"There are a number of incidents that may not be looked back upon favourably.”
Born Joseph Ratzinger in 1927 at Marktl in Bavaria, Benedict XVI was one of three children.
In 1941 he was conscripted into the Hitler Youth. He joined the German army but deserted and spent time as prisoner at an American camp.
He was ordained in 1951 and became Pope in 2005.
Popes who fought on
POPE Benedict’s resignation has been attributed to illness but many pontiffs before him have struggled on without stepping down.
Clement VIII, Jan 1592-Mar 1605: Confined to bed by gout during his later years.
Pius VIII, Mar 1829-Nov 1830: Spent his whole reign in serious ill health.
Pius IX, June 1846-Feb 1878: Seriously ill for 10 years. Despite red facial blemishes and open sores on his legs, which meant he had to be carried everywhere, he insisted on leading daily Mass. He had many operations before epilepsy brought on a fatal heart attack.
Pius XII, Mar 1939-Oct 1958: Spent the last four years of his reign in such terrible ill health he considered abdicating. He cut down on long services and changed his work pattern during three courses of cellular rejuvenation treatment. This brought on almost permanent hallucinations with witnesses telling of his “blood-curdling screams” in the night. Died of heart failure.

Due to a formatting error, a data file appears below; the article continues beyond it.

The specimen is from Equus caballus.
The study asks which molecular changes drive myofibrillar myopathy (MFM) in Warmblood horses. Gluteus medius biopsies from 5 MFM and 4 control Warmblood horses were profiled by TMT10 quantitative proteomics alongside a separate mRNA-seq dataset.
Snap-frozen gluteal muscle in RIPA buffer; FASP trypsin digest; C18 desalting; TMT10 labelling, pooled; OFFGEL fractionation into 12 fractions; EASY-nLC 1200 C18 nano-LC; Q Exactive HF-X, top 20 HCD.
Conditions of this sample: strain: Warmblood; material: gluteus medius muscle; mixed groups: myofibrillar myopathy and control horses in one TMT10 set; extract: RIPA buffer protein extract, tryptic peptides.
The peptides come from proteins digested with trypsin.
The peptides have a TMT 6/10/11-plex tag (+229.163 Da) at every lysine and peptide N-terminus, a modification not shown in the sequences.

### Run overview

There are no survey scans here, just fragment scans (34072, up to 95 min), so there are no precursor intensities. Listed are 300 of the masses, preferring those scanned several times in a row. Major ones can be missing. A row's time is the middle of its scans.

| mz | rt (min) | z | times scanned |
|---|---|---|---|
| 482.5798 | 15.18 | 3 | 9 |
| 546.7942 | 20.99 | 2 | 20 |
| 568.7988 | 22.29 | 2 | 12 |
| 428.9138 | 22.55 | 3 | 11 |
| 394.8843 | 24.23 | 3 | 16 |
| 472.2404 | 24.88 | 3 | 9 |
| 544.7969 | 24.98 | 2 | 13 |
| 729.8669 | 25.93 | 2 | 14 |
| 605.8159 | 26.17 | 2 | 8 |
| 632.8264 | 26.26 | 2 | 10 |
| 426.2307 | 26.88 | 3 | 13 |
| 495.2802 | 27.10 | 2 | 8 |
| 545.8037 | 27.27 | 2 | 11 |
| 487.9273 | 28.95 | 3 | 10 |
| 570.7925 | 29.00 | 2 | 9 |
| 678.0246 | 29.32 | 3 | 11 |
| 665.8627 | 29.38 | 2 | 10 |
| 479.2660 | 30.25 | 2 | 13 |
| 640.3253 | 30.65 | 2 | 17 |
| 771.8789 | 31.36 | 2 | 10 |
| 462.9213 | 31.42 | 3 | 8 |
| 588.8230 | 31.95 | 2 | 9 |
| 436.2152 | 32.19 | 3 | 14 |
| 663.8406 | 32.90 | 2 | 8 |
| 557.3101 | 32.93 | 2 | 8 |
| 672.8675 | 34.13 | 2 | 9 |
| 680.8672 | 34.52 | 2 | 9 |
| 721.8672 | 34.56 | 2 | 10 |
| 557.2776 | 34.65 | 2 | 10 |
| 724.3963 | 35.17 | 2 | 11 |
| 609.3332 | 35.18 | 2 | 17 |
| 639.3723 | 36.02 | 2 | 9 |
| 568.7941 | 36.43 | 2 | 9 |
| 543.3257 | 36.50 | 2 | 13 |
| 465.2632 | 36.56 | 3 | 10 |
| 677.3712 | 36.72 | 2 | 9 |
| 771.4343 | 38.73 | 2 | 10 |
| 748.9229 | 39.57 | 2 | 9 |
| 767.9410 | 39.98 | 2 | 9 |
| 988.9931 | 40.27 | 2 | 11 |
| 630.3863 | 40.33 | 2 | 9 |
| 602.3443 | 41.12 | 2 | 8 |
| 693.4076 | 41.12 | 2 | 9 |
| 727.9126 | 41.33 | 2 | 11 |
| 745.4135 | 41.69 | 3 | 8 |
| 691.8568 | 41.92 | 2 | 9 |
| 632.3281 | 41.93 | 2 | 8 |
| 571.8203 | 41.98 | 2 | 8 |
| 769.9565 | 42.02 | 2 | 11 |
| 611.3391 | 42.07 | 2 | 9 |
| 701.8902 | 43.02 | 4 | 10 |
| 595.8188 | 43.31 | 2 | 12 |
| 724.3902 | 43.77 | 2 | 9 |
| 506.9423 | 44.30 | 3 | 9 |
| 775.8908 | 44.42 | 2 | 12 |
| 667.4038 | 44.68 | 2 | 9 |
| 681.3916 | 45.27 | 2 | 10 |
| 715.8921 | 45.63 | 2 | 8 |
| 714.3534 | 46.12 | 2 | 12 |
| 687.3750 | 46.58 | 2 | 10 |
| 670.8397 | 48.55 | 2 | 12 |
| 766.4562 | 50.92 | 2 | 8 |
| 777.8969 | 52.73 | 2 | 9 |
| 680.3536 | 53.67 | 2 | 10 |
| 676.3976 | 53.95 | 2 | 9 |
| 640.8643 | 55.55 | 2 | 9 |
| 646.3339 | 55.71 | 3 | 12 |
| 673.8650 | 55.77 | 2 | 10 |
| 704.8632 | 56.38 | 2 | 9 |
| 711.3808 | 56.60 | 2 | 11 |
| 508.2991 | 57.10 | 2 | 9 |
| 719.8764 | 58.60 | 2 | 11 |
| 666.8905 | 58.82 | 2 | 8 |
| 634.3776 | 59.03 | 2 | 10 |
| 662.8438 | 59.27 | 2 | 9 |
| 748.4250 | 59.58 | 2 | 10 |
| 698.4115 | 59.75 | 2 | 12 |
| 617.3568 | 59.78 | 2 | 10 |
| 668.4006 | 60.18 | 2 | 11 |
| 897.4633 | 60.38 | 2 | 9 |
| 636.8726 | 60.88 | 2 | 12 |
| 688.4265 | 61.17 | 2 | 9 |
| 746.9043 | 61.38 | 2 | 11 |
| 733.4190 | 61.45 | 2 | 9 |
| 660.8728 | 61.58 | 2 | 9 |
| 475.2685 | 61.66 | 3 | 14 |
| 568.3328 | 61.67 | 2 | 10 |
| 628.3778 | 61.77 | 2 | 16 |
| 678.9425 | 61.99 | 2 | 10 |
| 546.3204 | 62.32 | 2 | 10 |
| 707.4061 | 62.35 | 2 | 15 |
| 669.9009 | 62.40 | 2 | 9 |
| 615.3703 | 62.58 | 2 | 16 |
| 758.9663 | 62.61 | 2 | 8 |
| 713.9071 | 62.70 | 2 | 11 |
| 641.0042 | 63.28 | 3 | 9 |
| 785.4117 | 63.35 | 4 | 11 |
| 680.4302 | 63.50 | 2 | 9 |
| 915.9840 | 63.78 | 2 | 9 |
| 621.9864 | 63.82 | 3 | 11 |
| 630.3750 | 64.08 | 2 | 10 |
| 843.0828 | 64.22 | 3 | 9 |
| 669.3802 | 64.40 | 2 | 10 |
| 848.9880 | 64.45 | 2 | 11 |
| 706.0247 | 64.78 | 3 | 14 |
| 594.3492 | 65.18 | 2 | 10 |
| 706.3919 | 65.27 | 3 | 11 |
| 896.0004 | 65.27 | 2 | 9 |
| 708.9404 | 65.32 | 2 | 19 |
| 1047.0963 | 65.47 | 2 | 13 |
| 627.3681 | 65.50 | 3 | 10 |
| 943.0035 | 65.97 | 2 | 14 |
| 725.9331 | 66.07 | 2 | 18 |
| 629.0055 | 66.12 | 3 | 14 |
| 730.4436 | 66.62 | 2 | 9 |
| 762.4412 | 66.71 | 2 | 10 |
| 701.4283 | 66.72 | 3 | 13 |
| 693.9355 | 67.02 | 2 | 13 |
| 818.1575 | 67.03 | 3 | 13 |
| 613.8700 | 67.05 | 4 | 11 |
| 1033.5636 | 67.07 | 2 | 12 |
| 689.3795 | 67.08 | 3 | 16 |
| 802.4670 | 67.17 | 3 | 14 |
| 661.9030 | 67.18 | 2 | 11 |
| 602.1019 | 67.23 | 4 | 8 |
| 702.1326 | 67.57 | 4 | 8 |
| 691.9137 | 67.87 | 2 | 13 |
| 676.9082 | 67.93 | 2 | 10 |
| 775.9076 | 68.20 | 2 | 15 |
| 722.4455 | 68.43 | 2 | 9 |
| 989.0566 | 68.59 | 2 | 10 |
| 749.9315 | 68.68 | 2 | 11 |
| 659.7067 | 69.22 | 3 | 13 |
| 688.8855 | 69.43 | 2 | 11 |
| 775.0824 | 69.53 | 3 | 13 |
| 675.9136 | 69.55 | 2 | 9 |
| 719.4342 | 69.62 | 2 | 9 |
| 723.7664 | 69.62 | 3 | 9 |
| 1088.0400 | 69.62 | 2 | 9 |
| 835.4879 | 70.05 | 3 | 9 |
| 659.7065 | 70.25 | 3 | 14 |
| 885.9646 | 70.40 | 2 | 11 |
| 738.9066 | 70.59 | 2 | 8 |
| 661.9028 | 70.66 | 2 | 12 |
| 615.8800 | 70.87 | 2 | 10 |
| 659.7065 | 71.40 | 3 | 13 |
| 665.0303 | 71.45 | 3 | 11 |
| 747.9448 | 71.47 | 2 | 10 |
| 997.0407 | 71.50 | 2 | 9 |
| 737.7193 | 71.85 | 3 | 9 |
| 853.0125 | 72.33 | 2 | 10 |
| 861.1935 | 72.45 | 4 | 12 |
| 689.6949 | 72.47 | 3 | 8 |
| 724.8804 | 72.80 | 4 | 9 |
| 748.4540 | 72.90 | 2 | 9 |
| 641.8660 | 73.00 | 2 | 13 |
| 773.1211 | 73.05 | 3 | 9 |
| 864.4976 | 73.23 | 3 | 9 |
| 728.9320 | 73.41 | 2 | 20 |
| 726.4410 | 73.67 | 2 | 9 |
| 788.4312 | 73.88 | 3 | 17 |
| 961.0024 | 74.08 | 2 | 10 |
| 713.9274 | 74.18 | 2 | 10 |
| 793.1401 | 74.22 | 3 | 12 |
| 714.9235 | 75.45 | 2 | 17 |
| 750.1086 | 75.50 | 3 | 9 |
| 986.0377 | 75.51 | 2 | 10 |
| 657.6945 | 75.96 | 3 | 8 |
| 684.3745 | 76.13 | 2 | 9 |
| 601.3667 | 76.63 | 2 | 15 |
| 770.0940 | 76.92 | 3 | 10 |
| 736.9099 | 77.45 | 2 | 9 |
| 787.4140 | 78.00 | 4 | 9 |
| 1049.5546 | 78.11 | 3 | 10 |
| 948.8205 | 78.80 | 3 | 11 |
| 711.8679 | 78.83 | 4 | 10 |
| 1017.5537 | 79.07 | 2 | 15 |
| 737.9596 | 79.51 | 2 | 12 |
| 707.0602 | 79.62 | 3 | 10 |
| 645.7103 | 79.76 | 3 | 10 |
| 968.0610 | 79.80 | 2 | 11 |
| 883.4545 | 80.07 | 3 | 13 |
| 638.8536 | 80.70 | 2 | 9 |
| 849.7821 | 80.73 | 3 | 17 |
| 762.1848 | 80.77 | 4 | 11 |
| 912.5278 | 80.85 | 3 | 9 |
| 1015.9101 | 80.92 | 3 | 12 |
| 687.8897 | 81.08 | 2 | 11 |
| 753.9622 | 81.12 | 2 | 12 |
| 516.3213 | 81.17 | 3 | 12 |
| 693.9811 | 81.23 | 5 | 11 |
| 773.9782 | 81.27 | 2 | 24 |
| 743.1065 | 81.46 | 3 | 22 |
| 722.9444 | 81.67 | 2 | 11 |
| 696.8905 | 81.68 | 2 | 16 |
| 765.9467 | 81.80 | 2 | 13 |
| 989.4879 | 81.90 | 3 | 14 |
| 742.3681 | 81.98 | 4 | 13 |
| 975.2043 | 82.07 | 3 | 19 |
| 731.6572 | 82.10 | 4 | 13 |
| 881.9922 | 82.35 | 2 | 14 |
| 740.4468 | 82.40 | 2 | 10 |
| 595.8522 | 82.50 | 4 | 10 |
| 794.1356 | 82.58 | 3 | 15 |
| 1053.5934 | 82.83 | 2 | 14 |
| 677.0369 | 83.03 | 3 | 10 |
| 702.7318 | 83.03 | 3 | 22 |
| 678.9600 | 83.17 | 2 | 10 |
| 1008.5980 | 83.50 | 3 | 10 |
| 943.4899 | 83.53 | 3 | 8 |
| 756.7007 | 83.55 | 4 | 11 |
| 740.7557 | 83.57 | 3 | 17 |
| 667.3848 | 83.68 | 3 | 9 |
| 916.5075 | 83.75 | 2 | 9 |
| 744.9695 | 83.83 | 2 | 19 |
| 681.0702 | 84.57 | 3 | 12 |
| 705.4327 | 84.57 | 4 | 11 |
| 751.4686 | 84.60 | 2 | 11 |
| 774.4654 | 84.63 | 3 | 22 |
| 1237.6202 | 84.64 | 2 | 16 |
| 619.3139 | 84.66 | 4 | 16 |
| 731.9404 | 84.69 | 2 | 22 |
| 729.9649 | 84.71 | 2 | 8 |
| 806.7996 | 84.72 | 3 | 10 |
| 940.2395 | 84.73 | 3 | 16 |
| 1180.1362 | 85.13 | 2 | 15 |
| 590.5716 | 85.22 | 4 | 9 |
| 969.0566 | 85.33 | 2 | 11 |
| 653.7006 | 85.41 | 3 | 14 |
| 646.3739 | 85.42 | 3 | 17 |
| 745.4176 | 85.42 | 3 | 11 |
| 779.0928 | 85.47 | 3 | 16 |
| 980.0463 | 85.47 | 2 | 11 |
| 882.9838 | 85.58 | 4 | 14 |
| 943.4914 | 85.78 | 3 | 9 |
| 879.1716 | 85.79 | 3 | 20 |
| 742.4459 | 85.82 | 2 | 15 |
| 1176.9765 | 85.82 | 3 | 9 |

Pope John XXIII, Oct 1958-June 1963: Died nine months after being diagnosed with stomach cancer which was kept secret.
John Paul II, Oct 1978-April 2005: Survived two assassination attempts and several cancer scares. He developed Parkinson’s in 2001. Despite difficulty speaking and hearing he continued to tour the world.